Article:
If you do things to yourself, I don’t mind if you do it for stupid reasons. As soon as it affects others, especially ones that can’t consent, the bar is raised.

The discussion we should have about MC, the only discussion, in my opinion, is the one in the preceding sentence. And that’s the one I wanna have, because I have a sneaking suspicion that we’re looking at a case of “enemy of my enemy is my friend” here.
But we don’t get to have this discussion because the pro-MCers can count on religious exceptionalism. Which is why I made it very clear in my post that I find arguments from religion highly problematic.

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This entry was posted in belief systems, health benefits, health care, health care policy, Hypocrisy, religion, secularism. Bookmark the permalink.

4 Responses to Coda to the MC discussion on feministe.us

  1. Rock on! MC is not a sound tradition. It kills more children than are saved by MC every year. It is elective and has no net benefit to the recipient. It is not dissimilar to saying lets remove breasts from women at age 8 to prevent breast cancer… and because god like it that way.

    • tokugawa98 says:

      Erm…it is dissimilar:

      1. Removing the breasts would be a bigger intervention than removing the foreskin.
      2. Women without breasts are stigmatized in just about any society currently in existence, men without foreskin are not – in places like the US it’s actually even the other way around.
      3. Breasts serve a pretty clear purpose in raising children – now I understand that some women don’t nurse and I haven’t looked into the literature of the purpose of the foreskin but it’s my impression that there is not loss in functionality when the foreskin is removed while there is one with breasts.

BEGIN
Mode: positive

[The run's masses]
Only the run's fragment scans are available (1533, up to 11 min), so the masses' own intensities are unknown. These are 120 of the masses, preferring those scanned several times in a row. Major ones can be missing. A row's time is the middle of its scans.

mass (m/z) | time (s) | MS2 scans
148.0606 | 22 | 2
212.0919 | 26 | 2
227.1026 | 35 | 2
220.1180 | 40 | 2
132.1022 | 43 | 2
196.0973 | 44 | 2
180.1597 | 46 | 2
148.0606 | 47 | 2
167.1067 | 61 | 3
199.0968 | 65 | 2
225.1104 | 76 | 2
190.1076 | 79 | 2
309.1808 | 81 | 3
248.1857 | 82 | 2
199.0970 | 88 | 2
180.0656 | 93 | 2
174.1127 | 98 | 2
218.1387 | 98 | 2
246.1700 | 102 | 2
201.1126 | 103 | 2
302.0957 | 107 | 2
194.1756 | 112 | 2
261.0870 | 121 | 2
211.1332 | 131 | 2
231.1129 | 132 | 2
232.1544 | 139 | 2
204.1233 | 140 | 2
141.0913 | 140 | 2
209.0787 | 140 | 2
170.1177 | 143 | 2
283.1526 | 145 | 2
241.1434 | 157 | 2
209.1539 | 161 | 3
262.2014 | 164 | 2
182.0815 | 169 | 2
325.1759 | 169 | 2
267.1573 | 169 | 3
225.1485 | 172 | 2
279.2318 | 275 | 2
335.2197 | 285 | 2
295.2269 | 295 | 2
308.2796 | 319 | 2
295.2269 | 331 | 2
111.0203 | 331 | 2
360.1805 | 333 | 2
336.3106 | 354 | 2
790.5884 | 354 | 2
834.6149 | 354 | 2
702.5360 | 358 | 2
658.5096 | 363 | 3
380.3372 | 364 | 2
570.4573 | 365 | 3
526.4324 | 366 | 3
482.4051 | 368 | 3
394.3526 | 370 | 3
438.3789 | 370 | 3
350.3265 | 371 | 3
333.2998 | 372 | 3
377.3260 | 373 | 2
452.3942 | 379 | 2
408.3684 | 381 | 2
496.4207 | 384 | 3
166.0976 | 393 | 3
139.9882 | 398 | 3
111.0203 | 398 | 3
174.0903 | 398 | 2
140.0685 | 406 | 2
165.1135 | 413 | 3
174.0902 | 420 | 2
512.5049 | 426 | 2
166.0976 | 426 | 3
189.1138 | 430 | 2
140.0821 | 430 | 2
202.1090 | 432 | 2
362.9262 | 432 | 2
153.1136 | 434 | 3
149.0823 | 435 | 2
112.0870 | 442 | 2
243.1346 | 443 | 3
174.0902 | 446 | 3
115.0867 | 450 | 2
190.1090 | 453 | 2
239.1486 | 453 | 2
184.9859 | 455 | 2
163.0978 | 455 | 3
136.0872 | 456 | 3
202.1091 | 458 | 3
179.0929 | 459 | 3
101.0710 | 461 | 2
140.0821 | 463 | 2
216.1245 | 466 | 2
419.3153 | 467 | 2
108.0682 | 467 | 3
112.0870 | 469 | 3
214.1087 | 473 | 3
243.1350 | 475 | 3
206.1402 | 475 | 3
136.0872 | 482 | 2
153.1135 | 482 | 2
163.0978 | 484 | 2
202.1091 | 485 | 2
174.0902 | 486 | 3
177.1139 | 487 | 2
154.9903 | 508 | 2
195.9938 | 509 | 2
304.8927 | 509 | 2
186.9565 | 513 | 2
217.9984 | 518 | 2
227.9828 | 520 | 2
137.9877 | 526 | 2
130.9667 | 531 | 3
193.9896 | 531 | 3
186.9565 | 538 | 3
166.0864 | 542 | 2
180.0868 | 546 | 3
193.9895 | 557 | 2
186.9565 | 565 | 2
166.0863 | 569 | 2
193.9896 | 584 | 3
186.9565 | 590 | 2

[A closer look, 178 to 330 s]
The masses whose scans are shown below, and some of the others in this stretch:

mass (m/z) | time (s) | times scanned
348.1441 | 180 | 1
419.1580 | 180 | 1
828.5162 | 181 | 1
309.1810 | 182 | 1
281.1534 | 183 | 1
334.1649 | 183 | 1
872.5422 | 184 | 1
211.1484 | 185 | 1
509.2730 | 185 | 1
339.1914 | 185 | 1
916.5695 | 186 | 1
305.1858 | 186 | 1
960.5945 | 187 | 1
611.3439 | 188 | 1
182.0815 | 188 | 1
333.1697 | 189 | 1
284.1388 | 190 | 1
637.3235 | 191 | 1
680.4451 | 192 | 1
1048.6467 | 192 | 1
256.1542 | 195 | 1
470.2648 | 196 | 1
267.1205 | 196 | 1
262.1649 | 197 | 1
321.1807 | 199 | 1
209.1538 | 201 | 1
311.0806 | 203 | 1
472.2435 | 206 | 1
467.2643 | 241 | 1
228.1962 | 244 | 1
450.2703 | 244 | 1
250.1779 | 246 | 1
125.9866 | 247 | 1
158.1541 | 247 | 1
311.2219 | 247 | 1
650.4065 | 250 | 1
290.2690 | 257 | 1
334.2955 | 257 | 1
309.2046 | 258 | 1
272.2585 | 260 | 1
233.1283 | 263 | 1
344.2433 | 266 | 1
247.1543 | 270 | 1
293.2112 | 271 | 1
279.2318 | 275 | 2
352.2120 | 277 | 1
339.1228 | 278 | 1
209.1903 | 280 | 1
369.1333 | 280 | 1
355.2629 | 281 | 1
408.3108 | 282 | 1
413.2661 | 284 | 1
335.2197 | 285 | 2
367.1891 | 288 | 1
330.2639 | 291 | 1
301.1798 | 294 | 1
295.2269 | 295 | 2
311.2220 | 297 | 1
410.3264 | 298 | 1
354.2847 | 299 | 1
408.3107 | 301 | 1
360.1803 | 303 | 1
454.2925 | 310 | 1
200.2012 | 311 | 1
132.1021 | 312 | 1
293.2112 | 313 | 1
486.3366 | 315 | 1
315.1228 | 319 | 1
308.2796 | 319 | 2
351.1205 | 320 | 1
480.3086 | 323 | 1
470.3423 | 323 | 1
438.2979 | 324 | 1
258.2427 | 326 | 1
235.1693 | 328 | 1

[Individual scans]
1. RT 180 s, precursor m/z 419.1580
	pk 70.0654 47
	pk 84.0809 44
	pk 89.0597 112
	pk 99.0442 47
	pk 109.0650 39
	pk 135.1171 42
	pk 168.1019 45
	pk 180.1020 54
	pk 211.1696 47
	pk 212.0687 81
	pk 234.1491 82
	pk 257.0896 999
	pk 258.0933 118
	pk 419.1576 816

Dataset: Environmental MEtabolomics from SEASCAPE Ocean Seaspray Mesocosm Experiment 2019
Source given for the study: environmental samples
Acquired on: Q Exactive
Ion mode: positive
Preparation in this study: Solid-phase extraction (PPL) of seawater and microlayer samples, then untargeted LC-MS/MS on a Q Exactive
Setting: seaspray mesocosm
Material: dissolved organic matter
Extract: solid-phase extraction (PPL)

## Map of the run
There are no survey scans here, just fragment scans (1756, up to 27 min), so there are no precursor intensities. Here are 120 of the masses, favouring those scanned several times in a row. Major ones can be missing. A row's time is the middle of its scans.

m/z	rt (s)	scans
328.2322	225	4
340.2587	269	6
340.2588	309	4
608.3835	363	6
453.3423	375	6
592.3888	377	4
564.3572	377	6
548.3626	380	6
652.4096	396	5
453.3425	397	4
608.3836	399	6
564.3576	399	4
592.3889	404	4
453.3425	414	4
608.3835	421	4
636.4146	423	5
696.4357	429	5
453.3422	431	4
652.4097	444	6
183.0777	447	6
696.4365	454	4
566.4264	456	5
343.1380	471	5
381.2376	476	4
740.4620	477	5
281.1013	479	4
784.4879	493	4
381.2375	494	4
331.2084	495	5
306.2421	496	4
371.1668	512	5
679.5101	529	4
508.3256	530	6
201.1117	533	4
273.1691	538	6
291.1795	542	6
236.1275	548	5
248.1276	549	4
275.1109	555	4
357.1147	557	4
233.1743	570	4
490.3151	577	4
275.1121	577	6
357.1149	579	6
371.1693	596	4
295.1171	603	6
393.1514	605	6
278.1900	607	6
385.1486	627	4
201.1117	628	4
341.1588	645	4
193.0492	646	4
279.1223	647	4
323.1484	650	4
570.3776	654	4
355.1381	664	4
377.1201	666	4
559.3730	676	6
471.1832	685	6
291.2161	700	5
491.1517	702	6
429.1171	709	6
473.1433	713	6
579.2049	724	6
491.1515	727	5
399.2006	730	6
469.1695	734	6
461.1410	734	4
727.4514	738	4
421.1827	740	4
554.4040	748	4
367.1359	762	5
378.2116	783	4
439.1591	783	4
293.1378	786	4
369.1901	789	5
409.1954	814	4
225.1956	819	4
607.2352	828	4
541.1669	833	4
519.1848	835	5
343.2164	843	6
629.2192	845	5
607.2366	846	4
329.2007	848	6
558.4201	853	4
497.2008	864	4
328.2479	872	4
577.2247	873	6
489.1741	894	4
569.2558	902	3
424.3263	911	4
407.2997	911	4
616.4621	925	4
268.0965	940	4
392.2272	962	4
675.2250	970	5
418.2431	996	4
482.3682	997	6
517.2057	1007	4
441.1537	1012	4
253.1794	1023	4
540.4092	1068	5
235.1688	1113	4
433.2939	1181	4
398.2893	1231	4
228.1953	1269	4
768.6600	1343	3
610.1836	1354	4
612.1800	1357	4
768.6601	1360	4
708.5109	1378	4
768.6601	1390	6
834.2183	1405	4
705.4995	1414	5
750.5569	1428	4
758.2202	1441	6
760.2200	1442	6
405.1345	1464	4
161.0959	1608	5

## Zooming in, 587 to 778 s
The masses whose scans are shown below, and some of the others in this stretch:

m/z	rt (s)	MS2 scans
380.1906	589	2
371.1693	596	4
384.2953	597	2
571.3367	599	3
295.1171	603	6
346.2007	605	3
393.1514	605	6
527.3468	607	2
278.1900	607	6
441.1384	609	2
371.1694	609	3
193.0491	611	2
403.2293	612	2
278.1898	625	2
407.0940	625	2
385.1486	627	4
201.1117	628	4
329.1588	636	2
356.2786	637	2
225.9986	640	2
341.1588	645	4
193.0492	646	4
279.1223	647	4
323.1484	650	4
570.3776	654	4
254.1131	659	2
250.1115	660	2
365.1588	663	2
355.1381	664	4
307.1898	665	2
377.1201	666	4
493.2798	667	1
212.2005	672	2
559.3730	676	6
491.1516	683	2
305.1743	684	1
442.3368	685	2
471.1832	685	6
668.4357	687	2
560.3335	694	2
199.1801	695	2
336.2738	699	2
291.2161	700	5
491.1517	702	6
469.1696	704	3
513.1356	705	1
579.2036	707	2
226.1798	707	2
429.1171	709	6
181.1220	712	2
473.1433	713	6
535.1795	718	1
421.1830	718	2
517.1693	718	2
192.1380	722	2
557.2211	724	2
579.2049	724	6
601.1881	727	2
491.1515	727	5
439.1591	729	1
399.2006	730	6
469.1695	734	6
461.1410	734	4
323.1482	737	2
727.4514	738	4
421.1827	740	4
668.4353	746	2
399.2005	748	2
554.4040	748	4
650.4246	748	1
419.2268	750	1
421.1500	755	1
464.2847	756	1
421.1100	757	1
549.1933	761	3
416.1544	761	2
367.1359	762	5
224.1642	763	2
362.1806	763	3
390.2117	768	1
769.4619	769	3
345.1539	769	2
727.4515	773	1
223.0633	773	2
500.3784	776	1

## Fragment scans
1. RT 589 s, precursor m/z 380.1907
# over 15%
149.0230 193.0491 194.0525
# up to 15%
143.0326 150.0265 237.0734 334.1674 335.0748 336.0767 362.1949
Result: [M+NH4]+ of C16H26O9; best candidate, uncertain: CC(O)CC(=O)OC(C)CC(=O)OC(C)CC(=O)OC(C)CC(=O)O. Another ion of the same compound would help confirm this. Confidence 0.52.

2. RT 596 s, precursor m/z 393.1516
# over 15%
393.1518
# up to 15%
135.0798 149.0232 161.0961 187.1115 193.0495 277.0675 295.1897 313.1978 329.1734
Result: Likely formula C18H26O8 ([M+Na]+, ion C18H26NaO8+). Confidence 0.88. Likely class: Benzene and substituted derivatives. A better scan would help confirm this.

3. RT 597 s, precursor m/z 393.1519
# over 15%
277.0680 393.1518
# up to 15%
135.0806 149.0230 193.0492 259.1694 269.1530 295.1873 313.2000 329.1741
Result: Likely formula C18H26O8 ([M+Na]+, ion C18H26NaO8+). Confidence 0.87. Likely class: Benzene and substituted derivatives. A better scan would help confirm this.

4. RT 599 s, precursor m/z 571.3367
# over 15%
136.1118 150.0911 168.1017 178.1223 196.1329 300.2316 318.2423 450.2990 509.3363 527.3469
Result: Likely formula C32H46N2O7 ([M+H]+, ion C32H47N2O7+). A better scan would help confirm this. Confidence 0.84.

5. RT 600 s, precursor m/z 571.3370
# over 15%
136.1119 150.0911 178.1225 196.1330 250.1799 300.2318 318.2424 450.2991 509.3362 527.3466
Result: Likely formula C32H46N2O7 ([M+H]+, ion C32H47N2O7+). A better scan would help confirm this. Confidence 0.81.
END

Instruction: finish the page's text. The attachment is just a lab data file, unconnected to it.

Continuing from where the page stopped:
Apart from this – when it comes to medical interventions, these should always be backed by risk-benefit assessments and so far I don’t see those turning out in favor of MC.

      And once again – religion and tradition are always the wrong reasons. There also no “sound” traditions – if it’s a tradition that’s not doing harm or accidentally doing good, this doesn’t make the reason, i.e. the tradition, sound reasoning.

      • It is similar in that it is not necessary and removes a part of the body that has function in favor of a tradition. We don’t remove the appendix of young children just in case…

      • tokugawa98 says:

        But that’s the thing – it’s similar on one dimension but dissimilar on a couple of others. Furthermore, afaik, there is no tradition of removing the breasts of female children, so the example feels made up for the shock value.

        Fact of the matter remains, of course, that removing parts of the body for traditional/religious reasons is plainly stupid, and that those reasons should never be considered a valid defense.

        A valid argument could be made in terms of medical benefits but as you show with your second example, the reasoning in defense of MC (even if the medical benefits are real, which I am still not convinced of) is overshooting the goal by far.

        The entire discussion typically also shows the contortions pretty nicely: when objections are raised because religious reasons are stupid reasons, defenders claim medical benefits, when it is pointed out that those medical benefits are dubious at best and don’t require cutting at a very young age, it’s all “But…thousands of years or tradition!”.